The world’s second largest rainforest, second only to the Amazon, is the Congo Basin. Known to ecologists as “the world’s second lung”, the Congo Basin stretches across 500 million acres, spanning six nations, and is home to some of the most biodiverse species today. Congo Tales, a new book published by Random House, raises awareness around the ecological importance that this African rainforest provides.
With the Odzala Kokoua National Park as its crown jewel, the rainforest is a major contributor to the Earth’s environmental well-being. The photographic series captures the “cathedral of nature’s treasures” over a five year period. Involving the local Congolese communities in the Mbomo district of the Congo Basin, photographer Pieter Henket not only photographs the beauty of the Congolese landscape, but also its culture and people through Congo Tales.
The Congo Basin is vulnerable to the ecological catastrophe of deforestation and poaching that threatens many natural environments today. To voice this concern, the book intends to “create a conservation infrastructure” in place to protect our world’s ecological balance. It upturns the convention of “fear-based environmental messaging” as well as “the portrayal of Africa solely as a place of plague and war”. In turn, the series documents the abundant wonders of the Congolese region and takes a completely different approach in visually communicating the urgency of conservation efforts in the area.
The editor of Congo Tales, Eva Vonk, developed the concept of the series in 2013 and subsequently spent three years working closely with the people in the Mbomo District of the Congo Basin. This first record of the community’s mythologies was photographed by the renowned Pieter Henket, whose seductively lit images “trigger the viewer to use their childlike imagination and question their own versions of what they see in the image”.
“I try to draw people in with lighting and composition, making a reality into a fantasy,” Pieter tells It’s Nice That of his creative process behind his photographic angle. I hope it sticks with them and makes them curious about the actual story and what is behind it.” Pieter’s artistry with the camera frames the fragile narrative of Congo Tales: “lighting draws you in and makes you pay attention to details that are important; leaving small things out or highlighting details within the composition”, adds Pieter. Undoubtedly a challenge to work amidst the natural phenomena of a rainforest, but Pieter still believes the project still became “the most amazing thing [he has] ever done.”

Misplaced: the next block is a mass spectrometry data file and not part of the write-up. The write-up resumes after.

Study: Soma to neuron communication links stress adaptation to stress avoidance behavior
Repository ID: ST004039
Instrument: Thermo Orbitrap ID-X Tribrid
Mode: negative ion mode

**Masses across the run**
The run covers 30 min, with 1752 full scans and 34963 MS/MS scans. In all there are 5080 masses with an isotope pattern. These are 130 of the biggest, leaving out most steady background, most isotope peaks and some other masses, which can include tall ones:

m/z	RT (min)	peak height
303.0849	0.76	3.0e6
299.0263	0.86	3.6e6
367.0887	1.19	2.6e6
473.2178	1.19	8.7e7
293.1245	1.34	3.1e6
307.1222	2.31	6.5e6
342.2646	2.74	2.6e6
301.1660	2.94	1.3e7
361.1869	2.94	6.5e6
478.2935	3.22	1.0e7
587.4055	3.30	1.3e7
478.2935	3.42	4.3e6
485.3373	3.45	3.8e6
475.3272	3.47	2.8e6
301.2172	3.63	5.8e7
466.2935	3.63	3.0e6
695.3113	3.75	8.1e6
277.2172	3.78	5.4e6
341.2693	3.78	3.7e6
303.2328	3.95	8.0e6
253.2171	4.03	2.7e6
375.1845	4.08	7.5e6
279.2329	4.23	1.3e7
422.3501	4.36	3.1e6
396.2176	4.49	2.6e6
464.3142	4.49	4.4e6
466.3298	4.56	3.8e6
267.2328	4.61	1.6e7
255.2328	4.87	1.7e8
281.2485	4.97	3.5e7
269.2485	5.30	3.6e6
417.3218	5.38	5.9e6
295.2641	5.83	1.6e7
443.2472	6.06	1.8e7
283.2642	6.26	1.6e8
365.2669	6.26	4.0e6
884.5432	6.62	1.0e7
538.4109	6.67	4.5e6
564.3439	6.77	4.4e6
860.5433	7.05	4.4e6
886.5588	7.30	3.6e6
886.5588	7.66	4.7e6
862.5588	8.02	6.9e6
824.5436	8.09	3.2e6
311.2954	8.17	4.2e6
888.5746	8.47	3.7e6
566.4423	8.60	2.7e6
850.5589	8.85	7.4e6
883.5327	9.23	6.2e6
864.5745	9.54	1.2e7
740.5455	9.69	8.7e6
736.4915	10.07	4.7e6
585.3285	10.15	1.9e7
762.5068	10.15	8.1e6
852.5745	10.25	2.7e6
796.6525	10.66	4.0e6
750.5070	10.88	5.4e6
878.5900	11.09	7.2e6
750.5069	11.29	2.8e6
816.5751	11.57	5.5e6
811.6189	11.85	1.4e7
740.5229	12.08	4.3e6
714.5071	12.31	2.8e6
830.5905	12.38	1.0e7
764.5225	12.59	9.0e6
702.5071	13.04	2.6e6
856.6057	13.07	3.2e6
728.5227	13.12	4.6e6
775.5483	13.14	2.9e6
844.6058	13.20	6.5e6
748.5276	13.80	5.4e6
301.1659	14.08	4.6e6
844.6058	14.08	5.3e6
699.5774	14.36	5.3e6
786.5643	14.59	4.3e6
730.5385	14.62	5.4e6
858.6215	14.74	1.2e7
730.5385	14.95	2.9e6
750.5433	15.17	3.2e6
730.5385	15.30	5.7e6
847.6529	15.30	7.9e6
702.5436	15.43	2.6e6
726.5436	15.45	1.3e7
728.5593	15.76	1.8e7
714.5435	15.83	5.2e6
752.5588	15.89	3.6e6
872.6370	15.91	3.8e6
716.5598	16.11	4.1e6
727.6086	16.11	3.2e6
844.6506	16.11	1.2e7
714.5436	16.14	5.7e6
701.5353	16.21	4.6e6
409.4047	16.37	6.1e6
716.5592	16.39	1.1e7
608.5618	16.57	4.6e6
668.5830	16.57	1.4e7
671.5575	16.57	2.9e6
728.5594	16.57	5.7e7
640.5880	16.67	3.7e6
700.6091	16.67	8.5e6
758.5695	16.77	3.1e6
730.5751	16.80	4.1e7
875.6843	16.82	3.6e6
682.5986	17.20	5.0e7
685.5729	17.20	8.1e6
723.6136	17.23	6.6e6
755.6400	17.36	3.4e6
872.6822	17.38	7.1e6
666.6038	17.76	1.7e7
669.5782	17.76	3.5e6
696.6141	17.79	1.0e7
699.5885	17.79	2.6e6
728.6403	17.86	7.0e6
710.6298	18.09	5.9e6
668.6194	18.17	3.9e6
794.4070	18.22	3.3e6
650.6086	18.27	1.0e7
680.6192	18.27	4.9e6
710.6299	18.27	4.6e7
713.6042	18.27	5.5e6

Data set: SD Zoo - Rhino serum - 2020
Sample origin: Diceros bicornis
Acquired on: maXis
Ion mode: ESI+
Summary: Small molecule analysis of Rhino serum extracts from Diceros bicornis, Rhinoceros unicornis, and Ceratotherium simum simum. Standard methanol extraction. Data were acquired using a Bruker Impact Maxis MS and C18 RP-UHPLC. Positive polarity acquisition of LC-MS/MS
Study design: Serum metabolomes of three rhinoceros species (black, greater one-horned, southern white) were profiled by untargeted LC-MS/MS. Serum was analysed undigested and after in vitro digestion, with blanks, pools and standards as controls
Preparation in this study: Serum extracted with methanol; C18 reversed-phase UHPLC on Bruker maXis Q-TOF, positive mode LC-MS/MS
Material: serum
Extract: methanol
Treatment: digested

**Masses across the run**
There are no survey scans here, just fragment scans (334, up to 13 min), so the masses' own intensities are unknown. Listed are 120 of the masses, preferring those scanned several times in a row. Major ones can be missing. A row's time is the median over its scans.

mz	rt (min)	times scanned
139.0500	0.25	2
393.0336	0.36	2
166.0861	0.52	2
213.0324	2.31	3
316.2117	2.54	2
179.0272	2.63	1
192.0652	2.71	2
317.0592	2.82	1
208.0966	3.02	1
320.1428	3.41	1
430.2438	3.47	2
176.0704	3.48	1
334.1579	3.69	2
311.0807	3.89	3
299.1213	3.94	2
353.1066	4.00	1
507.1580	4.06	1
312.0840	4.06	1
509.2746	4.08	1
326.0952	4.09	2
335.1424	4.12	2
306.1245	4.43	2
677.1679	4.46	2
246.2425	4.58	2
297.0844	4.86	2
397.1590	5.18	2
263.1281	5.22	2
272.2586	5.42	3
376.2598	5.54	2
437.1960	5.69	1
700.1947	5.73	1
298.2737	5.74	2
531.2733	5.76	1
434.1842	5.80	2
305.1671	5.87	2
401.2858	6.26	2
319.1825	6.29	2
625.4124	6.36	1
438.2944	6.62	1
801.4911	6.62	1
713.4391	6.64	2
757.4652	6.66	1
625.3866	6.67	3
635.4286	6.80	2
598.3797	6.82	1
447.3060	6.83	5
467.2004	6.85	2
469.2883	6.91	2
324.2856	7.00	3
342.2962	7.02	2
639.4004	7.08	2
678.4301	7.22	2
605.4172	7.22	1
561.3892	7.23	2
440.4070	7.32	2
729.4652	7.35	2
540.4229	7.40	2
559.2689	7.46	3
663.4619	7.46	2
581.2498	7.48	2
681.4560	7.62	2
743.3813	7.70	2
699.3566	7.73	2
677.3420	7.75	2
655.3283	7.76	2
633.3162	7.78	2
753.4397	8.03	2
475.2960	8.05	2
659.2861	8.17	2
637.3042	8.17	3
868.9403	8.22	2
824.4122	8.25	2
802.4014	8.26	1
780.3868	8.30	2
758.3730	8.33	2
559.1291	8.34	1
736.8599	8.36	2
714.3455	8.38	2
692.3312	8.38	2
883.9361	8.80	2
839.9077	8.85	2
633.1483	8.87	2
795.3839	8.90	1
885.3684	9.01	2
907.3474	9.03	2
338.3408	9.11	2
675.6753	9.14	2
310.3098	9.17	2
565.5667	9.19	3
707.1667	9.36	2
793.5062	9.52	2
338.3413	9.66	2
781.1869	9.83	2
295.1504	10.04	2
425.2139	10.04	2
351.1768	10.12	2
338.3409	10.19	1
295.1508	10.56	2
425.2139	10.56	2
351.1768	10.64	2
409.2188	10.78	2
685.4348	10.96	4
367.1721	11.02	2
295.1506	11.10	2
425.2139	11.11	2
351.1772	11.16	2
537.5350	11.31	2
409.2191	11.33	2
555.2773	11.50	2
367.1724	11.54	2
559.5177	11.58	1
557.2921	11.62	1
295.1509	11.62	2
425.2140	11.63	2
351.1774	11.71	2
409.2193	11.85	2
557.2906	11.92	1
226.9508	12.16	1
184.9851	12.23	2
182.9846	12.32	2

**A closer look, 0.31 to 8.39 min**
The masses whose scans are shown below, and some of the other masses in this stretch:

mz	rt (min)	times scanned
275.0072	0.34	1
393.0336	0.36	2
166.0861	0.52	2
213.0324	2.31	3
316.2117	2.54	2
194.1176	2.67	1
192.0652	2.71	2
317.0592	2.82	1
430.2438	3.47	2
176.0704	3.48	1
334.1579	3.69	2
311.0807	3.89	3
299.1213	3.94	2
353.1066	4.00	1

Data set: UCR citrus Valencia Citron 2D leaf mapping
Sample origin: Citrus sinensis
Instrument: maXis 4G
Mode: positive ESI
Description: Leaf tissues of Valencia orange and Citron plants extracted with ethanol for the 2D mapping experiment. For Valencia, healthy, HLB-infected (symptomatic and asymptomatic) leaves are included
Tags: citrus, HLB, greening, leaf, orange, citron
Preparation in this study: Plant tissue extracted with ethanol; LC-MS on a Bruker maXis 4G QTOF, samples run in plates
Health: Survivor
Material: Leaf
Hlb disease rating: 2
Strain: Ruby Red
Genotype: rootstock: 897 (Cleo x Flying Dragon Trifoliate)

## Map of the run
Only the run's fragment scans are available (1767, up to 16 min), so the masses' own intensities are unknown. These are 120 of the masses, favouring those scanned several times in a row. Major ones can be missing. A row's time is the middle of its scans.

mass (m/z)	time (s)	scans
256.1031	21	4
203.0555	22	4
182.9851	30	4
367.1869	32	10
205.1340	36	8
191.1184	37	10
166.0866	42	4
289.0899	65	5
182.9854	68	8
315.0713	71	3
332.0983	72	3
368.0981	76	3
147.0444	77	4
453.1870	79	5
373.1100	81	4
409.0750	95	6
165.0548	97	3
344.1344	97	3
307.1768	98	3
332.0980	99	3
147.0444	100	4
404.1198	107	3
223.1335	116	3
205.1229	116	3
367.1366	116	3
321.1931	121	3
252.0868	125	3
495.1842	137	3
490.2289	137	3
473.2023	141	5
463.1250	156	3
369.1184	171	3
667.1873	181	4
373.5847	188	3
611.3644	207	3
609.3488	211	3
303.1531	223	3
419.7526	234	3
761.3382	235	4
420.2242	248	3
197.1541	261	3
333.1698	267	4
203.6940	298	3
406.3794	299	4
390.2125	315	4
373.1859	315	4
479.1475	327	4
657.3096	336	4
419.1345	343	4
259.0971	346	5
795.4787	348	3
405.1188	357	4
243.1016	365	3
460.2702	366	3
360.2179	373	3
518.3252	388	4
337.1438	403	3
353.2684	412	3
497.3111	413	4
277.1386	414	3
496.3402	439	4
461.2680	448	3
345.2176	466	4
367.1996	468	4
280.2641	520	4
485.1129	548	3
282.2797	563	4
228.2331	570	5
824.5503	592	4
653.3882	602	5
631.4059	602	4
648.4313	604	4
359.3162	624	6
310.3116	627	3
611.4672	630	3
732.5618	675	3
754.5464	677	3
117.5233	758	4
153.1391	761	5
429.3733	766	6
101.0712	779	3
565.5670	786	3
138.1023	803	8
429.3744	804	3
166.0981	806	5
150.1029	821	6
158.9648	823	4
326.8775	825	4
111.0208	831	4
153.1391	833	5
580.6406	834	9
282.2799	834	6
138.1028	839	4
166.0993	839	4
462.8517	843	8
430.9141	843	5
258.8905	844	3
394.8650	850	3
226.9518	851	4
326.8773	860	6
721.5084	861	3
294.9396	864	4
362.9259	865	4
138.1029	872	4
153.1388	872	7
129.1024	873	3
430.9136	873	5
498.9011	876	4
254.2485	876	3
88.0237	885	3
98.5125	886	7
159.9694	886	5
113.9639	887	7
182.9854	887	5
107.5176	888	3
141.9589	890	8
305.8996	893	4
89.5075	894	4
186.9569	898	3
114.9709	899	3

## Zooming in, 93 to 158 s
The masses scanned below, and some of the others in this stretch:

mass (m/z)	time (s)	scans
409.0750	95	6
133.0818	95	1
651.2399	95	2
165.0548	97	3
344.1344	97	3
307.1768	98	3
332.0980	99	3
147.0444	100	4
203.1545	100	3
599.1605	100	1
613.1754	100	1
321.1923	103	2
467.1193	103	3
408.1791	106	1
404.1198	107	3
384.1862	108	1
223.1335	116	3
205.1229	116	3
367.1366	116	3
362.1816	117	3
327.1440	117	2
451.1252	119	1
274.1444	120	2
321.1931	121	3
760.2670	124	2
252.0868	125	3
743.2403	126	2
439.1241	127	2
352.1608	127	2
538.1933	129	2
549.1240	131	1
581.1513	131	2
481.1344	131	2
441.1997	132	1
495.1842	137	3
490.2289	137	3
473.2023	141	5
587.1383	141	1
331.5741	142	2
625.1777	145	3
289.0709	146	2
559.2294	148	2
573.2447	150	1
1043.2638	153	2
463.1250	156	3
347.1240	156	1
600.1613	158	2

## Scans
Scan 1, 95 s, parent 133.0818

Pieter is a photographer known for his fine art portraits, creating staged scenes to try and find a natural way for the person in front of the camera to tell a story. Having shot celebrities such as Lady Gaga and Mary J. Blige, Congo Tales was “like a dream” for Pieter as he could bring his cinematic approach to the natural environment. “I was working with people who are not familiar with acting in front of a lens, so the expressions I got from them were utterly without a pretentiousness of any kind. This was mind-blowing and at times, very emotional for me”, the photographer adds.
This being said, Eva points out how “managing protected areas can often become a double-edged sword.” She has witnessed first-hand how efforts to protect the forest have negatively impacted the local community’s lives. For instance, through assuring the conservation of undisturbed areas in the Odzala Park, the nearby communities have been inadvertently excluded from their natural resources. “Parks have to be protected from logging by foreign companies and illegal ivory poaching, but isolating people from their own land where they hunt and gather means they can no longer feed and support themselves.” Fundamentally, Eva deduces that “it is not a sustainable way for the community to make ends meet nor facilitate their basic needs”. Although the solutions to these issues are uncertain, Congo Tales nonetheless celebrates the inter-dependent relationship between the Congo Basin and its surrounding communities that mutually benefit from one another.
About the Author
Jyni joined It’s Nice That as an editorial assistant in August 2018 after graduating from The Glasgow School of Art’s Communication Design degree. In March 2019 she became a staff writer and in June 2021, she was made associate editor.